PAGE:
What he does know is that a player with Callahan's versatility would be a great asset to any team involved in a short tournament -- including the 2010 Games in Vancouver. Callahan plays for the Rangers, so Tortorella has seen his competitive verve up close and personal.
"Ryan Callahan is a guy who blends in, especially in a short tournament," Tortorella said. "When you have a versatile guy, that's very important because there may be an injury along the way, and when you have someone who can do a lot of different things and play in different situations, that's an important guy to have. Am I telling you he's going to make the team? I don't have any information, but I do know those types of players are important to a team."
Callahan earned the Steven McDonald Extra Effort Award with the Rangers last season after establishing career-highs in games played (81), goals (22), assists (18) and points (40). What fans most admired about the 2004 fourth-round draft pick was his gritty mentality -- he finished fourth in the NHL with 265 hits. He saw time on the power-play and on the penalty-kill, averaged just over 17 minutes a game in total and led the Rangers with a plus-7 rating.
"I like to go out there and throw the body around, and if there are guys needed to do that for Team USA, I'm willing to do it," Callahan said. "It's exciting knowing you have a shot to play for the Olympic team."
The Rochester, N.Y. native was one of 34 players invited to the U.S. Olympic Men's orientation camp in Woodridge, Ill. in August. He was one of two Rangers at the three-day event, joining team captain Chris Drury.
"The camp was what I expected," Callahan said. "I think it was good we got everyone together and got to know these guys a lot more than you do by just playing against them. We learned a little of the system we're going to be playing in Vancouver and it was fun."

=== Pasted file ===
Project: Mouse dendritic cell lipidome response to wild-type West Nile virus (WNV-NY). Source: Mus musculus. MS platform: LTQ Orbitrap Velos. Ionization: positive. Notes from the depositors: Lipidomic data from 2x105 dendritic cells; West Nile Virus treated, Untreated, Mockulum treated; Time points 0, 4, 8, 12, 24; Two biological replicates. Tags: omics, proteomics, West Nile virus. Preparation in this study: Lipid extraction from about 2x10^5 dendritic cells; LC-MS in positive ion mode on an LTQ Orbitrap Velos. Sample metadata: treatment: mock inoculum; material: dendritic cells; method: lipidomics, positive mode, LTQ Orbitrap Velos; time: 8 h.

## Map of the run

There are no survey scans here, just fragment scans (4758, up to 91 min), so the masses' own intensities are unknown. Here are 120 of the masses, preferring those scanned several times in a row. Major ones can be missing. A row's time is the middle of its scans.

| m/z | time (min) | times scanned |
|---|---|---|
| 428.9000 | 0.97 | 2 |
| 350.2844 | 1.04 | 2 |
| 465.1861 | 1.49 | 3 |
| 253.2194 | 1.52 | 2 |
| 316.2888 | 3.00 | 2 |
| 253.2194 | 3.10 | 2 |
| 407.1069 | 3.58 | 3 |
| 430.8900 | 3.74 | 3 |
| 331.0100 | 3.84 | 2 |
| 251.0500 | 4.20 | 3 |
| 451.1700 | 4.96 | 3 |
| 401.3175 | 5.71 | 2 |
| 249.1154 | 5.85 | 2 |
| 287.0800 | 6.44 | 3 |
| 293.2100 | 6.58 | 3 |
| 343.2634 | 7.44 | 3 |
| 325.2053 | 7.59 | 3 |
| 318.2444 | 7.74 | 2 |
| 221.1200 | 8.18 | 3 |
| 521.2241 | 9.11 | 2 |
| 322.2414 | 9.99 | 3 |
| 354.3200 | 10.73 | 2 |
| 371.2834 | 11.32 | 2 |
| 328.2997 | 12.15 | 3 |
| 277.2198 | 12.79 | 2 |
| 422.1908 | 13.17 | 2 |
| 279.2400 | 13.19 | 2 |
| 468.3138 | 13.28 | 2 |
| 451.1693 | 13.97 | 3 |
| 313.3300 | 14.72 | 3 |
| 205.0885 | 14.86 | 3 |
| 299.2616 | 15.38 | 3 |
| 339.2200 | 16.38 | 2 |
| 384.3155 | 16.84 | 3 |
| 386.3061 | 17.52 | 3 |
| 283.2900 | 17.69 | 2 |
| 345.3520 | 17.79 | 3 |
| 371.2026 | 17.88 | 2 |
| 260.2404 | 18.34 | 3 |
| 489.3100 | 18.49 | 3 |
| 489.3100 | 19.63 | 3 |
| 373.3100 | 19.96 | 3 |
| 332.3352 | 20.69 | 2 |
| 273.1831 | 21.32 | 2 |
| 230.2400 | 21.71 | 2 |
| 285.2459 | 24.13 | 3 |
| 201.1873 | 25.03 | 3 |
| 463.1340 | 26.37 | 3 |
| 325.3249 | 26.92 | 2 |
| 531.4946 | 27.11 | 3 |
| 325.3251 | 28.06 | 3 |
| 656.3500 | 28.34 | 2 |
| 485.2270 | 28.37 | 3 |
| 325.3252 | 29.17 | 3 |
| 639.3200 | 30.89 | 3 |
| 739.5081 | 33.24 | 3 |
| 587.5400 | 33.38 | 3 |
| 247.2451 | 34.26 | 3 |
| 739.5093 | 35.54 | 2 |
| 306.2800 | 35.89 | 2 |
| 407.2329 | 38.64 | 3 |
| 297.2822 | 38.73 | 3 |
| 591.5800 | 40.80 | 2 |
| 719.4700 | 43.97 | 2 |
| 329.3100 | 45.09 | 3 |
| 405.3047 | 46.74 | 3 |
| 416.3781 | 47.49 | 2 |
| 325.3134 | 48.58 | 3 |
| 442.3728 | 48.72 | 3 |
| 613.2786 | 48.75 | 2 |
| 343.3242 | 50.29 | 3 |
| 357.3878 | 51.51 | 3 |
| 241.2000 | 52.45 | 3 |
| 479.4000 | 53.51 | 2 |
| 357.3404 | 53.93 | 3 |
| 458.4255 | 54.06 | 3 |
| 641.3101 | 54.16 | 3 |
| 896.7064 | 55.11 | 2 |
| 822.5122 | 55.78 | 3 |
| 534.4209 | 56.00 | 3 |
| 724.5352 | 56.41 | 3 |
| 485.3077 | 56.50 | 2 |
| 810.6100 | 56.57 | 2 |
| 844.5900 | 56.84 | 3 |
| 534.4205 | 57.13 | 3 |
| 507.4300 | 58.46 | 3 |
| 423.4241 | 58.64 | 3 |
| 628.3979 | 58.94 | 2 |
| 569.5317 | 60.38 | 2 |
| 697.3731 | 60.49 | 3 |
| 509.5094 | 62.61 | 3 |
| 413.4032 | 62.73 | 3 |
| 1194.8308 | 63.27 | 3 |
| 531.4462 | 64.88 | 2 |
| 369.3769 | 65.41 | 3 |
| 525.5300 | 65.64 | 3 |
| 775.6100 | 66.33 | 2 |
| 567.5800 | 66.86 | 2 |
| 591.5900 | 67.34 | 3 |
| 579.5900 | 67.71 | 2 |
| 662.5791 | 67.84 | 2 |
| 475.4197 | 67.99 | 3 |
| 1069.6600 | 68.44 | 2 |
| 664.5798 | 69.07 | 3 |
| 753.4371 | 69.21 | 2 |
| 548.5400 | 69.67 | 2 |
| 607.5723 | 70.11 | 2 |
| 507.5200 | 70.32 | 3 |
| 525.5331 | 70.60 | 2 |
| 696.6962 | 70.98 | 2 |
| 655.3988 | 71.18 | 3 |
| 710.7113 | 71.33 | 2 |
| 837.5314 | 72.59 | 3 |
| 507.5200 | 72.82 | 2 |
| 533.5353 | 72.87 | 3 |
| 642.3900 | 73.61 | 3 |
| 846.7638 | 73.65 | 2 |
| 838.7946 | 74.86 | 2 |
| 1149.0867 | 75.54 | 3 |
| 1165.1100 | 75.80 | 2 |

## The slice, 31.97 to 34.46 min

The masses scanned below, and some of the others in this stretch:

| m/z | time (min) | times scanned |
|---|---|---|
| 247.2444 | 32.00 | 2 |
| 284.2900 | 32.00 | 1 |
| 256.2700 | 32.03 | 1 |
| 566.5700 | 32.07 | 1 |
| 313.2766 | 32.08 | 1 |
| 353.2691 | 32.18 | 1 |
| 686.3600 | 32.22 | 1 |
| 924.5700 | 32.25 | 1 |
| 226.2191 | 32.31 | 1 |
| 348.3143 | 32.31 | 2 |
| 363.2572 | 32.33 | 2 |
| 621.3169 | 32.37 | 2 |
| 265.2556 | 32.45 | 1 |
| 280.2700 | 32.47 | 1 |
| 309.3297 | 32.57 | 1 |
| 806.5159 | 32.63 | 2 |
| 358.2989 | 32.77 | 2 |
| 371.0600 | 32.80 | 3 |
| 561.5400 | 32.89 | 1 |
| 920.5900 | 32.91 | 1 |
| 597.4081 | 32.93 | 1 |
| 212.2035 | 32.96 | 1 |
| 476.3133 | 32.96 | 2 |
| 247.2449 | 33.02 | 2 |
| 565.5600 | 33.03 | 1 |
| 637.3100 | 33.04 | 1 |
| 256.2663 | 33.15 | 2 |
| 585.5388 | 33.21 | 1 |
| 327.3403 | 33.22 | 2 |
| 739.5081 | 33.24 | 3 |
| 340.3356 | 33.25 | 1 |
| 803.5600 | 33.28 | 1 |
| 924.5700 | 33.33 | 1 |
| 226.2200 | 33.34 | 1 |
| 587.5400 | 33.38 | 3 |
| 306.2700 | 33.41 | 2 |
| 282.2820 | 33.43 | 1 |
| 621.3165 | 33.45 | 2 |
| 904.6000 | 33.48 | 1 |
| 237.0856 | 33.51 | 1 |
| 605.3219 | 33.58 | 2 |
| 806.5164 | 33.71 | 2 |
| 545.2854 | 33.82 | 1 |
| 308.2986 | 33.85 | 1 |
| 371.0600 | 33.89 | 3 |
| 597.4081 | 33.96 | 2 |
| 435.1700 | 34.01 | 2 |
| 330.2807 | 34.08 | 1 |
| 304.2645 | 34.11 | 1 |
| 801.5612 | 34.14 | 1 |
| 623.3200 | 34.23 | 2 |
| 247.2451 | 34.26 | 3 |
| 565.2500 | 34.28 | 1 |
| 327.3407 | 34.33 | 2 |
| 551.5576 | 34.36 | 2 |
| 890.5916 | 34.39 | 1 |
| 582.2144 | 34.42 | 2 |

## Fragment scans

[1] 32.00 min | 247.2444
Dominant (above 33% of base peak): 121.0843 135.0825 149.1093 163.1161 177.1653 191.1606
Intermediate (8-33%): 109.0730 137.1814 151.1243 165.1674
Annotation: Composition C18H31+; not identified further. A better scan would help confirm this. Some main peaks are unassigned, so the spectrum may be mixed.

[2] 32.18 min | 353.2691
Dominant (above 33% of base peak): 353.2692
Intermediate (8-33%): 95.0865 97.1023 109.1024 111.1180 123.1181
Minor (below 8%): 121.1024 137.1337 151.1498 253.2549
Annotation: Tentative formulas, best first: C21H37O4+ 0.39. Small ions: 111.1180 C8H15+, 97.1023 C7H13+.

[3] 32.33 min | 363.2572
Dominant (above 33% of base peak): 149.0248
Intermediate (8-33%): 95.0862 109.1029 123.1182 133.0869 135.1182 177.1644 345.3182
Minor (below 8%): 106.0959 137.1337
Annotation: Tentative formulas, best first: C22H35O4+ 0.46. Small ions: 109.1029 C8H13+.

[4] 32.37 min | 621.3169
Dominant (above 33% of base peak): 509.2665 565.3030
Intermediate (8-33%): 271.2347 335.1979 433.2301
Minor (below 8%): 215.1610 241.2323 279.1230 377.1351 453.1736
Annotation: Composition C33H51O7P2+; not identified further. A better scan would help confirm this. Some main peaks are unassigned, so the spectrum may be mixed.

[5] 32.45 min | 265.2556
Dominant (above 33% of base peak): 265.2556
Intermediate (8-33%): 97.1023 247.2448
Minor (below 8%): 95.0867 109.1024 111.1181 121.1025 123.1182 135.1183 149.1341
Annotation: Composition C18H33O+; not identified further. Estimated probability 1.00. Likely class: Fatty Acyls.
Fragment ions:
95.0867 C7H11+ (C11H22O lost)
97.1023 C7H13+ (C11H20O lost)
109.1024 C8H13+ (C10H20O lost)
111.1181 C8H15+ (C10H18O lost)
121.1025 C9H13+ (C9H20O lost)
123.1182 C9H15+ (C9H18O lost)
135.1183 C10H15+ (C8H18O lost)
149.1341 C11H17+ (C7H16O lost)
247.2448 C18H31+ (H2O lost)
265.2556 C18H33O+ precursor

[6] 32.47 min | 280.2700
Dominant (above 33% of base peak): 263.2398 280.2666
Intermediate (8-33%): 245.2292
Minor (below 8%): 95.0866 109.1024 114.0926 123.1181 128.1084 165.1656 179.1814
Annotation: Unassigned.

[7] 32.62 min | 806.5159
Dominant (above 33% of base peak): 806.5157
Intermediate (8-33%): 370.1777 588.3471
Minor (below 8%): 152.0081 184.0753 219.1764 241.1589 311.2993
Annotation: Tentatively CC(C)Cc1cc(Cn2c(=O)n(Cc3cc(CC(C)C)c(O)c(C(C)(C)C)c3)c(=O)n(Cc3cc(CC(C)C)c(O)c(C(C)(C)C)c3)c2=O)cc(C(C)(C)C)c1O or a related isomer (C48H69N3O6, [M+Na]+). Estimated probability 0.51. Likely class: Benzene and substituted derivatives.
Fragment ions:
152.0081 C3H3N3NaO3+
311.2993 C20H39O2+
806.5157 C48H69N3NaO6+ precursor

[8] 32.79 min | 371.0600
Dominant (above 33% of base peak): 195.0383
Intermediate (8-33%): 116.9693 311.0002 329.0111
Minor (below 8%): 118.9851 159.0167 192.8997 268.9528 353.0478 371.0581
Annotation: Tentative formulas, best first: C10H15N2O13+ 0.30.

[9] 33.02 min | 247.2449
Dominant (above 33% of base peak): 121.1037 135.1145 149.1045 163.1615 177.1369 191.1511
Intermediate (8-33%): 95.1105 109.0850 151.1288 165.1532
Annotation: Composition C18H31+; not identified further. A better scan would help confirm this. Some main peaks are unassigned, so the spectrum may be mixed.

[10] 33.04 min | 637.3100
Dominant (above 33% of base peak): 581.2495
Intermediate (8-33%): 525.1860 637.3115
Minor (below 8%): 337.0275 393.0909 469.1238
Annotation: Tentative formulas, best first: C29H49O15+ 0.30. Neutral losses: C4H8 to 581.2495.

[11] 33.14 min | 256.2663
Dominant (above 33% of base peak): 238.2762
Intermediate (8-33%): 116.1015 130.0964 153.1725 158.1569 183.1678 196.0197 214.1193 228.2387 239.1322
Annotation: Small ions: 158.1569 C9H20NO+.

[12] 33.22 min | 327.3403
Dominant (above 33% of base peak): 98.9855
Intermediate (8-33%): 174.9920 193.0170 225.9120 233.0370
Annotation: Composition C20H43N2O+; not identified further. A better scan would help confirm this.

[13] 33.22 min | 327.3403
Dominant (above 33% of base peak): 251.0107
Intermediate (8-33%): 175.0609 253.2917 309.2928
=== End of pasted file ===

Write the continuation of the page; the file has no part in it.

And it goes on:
A system, in fact, that was very familiar to Callahan.
"From what I can tell, if I do make the team, it won't be too big a transition for me and obviously that's a positive," Callahan said. "It's up-tempo. But they didn't teach us the whole thing. It was just the basics."
"Ryan Callahan is a guy who blends in, especially in a short tournament. When you have a versatile guy, that's very important because there may be an injury along the way, and when you have someone who can do a lot of different things and play in different situations, that's an important guy to have." -- Rangers coach John Tortorella
"It's a professional relationship," Callahan said. "He's a professional guy and that's how he goes about it. Maybe a couple of times he'll come up to me and say I'm watching you a little differently and there's a little more edge in his voice, but it's the same thing as when he's coaching us in New York."
And in New York, Callahan has relished his role through his first three NHL seasons.
"I'm a guy who can go out there, create some energy and throw my body around in a third- or fourth-line role," Callahan said. "I'll try to take the other team's top guy off their game and when I get the chance put the puck in the net. I want to improve point-wise and I want to keep progressing like I was at the end of last year when Torts took over. I'd like to continue with that and get us in a good position in the standings."
Callahan had 9 goals and 17 points in the final 19 games of the regular season, then had 2 goals in seven postseason games. He also led the Rangers with 25 hits and 19 shots in the playoffs.
In 147 NHL games, Callahan has 34 goals, 59 points and 85 penalty minutes.
Contact Mike Morreale at firstname.lastname@example.org.